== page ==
CommonSpirit Health is facing one more lawsuit because of a ransomware attack and data security breach in 2022 that states the nation’s biggest catholic health system did not use acceptable and proper safety measures to avoid unauthorized access to sensitive patient information.
CommonSpirit Health reported at the beginning of October that it encountered a cyberattack that made its IT systems inaccessible. In December, the provider confirmed that the people responsible for the ransomware attack got access to some parts of its system between September 16 and October 3, 2022. The attackers potentially accessed or acquired the protected health information (PHI) of 623,774 individuals which include names, contact details, dates of birth, and internal patient identifiers.
On January 13, 2022, the most recent lawsuit was submitted in the U.S. District Court for the Northern District of Illinois by plaintiff Jose Antonio Koch, his two young children (John and James Doe), and other likewise impacted persons. Koch and his kids got health care services at St. Michael Medical Center located in Silverdale, WA. The hospital is a CommonSpirit Health member hospital managed by Virginia Mason Franciscan Health, which was impacted by the cyberattack.
CommonSpirit Health gave constant updates on its web page concerning the cyberattack and data breach. Patients were informed in December when the scope of the breach was confirmed, roughly 2.5 months after the breach happened and two months after its discovery. The lawsuit claims CommonSpirit Health failed to implement sufficient and acceptable measures to make sure its data systems were shielded against unauthorized infiltrations, and that CommonSpirit wasn’t forthcoming regarding the security incident. The lawsuit additionally indicates the actual number of people impacted might be a lot higher, possibly up to 20 million. It also questions the time frame for CommonSpirit Health to identify the data breach, which began on September 16, 2022, yet wasn’t noticed until October 2, 2022.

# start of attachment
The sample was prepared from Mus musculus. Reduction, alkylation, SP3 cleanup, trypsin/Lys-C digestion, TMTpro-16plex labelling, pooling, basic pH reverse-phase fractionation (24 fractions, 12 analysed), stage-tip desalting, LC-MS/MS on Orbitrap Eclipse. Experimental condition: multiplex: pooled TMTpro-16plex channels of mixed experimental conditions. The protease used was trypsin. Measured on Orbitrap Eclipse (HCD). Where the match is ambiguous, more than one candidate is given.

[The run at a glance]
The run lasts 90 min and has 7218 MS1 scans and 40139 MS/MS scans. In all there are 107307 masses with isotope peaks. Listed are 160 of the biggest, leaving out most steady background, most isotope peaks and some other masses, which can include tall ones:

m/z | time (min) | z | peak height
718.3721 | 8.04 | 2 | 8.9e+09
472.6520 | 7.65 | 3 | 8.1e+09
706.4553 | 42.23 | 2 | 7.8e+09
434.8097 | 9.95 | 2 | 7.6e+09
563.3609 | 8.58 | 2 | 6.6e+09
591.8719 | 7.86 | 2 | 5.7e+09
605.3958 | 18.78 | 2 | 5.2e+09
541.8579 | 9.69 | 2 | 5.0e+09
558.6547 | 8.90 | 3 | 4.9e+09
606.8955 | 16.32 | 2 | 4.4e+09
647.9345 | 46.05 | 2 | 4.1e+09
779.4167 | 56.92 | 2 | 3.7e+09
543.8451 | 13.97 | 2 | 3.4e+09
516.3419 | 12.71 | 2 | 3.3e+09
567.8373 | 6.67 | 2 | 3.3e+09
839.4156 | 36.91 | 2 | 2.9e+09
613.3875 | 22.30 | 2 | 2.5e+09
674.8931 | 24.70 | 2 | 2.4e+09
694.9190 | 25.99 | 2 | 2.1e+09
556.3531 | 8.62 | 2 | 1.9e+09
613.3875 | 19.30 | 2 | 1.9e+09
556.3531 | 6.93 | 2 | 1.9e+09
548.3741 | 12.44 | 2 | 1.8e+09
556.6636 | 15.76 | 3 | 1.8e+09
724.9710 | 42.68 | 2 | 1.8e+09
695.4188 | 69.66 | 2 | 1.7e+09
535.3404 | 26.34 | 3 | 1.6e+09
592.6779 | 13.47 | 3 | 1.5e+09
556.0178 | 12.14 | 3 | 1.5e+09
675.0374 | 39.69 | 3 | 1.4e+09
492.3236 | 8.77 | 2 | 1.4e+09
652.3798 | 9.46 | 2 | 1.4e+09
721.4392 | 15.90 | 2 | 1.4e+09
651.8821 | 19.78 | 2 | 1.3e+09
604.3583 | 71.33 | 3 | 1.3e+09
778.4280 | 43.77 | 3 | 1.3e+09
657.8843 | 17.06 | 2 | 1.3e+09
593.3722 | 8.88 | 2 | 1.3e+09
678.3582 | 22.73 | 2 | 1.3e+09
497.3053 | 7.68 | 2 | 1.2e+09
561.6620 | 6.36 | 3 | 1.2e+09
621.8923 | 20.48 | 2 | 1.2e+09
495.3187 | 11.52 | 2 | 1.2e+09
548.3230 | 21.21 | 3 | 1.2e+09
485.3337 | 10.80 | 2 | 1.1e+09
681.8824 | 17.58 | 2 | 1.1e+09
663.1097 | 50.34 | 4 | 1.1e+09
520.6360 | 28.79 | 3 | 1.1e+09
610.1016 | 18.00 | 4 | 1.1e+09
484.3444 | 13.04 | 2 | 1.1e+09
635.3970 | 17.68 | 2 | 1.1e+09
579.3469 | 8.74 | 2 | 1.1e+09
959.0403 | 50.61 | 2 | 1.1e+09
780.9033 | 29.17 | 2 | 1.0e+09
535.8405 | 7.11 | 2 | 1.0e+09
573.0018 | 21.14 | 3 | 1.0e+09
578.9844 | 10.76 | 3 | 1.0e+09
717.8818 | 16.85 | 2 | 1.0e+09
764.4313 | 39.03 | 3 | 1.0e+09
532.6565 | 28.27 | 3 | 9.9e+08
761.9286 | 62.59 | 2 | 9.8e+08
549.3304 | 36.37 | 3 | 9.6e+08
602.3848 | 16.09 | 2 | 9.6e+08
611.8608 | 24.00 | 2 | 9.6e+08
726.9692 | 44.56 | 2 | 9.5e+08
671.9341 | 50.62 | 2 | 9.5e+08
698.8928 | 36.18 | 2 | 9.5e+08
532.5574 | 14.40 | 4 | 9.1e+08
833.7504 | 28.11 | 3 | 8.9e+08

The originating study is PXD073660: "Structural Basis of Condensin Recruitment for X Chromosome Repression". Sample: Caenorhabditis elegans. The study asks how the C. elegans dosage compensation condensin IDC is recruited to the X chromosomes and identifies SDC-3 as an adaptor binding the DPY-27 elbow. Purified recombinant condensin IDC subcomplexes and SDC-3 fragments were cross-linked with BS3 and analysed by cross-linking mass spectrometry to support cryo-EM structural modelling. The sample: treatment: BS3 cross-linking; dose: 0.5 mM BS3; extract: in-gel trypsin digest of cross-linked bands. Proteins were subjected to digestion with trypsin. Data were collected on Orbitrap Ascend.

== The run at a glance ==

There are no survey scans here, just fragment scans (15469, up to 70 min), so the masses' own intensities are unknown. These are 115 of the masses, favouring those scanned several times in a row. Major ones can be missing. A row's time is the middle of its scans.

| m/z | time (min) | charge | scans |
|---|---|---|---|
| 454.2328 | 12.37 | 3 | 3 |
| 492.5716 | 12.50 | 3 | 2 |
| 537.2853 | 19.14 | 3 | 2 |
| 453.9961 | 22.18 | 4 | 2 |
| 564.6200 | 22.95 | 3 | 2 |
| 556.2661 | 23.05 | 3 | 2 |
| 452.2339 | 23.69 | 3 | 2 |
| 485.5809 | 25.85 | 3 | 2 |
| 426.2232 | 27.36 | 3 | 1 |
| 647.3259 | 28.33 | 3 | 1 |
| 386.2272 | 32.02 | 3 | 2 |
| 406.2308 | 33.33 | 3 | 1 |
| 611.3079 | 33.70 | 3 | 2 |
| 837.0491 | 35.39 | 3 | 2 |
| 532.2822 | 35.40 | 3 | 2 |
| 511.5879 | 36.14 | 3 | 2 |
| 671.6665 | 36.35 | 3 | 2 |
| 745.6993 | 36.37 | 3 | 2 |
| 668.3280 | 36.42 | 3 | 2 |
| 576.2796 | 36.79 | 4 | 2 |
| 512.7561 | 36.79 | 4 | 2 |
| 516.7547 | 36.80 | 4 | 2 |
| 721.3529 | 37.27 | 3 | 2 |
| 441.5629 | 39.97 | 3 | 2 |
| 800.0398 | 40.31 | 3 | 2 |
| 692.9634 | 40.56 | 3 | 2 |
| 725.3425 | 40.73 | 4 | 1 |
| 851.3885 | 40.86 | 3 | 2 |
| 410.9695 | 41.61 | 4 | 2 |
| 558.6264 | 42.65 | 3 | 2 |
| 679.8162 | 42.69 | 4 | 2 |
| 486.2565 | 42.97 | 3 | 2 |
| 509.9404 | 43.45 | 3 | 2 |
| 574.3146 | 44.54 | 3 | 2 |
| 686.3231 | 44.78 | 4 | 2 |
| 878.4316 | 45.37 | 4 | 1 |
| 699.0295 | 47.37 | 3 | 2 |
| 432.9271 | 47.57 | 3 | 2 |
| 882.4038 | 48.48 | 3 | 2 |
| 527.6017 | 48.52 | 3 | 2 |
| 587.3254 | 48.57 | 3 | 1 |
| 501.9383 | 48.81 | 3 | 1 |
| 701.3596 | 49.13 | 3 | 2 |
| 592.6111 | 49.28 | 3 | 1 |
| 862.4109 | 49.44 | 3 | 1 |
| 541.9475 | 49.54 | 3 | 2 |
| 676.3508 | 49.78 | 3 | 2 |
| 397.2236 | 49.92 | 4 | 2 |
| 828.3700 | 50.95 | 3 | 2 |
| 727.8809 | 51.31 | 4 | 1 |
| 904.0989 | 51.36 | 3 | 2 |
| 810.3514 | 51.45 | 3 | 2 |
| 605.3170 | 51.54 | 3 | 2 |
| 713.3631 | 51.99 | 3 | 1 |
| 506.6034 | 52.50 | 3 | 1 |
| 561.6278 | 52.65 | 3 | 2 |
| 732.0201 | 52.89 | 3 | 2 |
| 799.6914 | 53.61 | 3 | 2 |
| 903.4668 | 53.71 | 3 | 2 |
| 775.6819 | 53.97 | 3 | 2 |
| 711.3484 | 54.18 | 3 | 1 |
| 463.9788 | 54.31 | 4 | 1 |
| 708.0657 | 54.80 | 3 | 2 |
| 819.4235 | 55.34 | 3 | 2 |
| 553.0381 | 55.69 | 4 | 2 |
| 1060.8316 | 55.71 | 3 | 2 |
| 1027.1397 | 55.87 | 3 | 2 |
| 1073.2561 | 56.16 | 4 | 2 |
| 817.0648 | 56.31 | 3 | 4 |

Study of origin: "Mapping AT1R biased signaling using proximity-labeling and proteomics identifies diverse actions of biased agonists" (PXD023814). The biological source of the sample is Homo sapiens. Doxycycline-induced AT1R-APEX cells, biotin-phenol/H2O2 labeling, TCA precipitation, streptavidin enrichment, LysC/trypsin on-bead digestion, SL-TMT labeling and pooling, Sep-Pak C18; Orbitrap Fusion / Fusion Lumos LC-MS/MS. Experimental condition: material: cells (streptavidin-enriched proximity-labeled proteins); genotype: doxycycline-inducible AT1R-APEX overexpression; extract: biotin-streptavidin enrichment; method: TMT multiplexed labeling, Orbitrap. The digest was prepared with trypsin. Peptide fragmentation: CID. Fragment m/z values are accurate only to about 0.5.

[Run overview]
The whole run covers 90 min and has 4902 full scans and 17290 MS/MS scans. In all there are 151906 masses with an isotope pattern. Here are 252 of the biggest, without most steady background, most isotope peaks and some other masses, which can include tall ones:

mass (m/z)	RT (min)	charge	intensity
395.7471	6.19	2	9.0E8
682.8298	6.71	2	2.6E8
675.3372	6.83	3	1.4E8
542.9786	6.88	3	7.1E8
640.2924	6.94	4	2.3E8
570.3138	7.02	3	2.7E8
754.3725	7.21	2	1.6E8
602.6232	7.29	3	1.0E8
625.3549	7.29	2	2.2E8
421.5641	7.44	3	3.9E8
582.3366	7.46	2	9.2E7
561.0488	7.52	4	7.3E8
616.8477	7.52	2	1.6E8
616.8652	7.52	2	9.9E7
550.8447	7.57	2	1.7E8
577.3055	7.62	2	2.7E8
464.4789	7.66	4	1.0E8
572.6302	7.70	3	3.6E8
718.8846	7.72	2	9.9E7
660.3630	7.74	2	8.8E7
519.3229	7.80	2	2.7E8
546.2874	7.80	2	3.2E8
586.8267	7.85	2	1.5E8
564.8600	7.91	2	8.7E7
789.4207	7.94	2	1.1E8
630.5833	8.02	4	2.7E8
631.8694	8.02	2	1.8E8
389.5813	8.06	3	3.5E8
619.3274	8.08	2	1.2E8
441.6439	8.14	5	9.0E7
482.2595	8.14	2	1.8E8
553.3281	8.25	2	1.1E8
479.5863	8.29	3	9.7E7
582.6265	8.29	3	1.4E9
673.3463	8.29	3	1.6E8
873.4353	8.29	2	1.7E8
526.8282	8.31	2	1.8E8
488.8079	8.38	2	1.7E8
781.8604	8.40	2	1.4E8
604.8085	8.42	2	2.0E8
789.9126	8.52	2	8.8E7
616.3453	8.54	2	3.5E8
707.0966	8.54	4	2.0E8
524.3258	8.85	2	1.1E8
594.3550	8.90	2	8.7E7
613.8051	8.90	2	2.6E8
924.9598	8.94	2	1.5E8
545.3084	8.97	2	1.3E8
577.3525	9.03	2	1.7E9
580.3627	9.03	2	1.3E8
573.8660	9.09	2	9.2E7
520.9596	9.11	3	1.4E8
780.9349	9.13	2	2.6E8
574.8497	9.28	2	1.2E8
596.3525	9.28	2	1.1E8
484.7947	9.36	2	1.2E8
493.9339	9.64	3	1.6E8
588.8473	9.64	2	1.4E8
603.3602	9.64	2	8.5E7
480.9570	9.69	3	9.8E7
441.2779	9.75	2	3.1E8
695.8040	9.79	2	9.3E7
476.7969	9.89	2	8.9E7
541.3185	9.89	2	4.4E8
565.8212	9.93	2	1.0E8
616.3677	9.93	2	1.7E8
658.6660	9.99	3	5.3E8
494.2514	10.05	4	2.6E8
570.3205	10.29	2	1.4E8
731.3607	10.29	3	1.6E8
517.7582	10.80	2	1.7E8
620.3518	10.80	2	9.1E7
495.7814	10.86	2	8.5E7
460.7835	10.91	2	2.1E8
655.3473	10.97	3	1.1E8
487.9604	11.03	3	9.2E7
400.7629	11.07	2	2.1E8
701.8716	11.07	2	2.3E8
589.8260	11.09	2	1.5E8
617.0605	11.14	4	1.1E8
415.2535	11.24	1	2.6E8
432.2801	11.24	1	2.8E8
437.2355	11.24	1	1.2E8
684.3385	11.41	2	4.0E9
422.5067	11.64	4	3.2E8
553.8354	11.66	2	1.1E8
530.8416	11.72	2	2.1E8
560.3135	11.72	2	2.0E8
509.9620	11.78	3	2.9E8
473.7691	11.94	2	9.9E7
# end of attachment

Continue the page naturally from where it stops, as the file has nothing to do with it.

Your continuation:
The lawsuit claims the plaintiffs and class members were subjected to an increased and impending risk of fraudulence and identity theft, and now bear the price of credit monitoring services, credit reports, credit freezes, and other security measures, at the same time spending time to monitor their accounts, alter passwords, and have other options to safeguard their identities.
The lawsuit claims negligence, unjust enrichment, breach of implied contract, and negligence per se, and wants class-action status, a minimum of 7 years of free credit monitoring services, and an award of actual damages, statutory damages, compensatory damages, and statutory penalties, when confirmed and permitted by law, and an award of punitive damages plus attorneys’ charges.
A former lawsuit was submitted in the U.S. District Court for the Northern District of Illinois last December 29, 2022, by Washington citizen, Leeroy Perkins, which had the same allegations that industry-standard cybersecurity requirements were not implemented. That legal action wants damages over $5 million plus injunctive relief, which consists of the need for CommonSpirit Health to carry out tougher data security options to avoid other data breaches.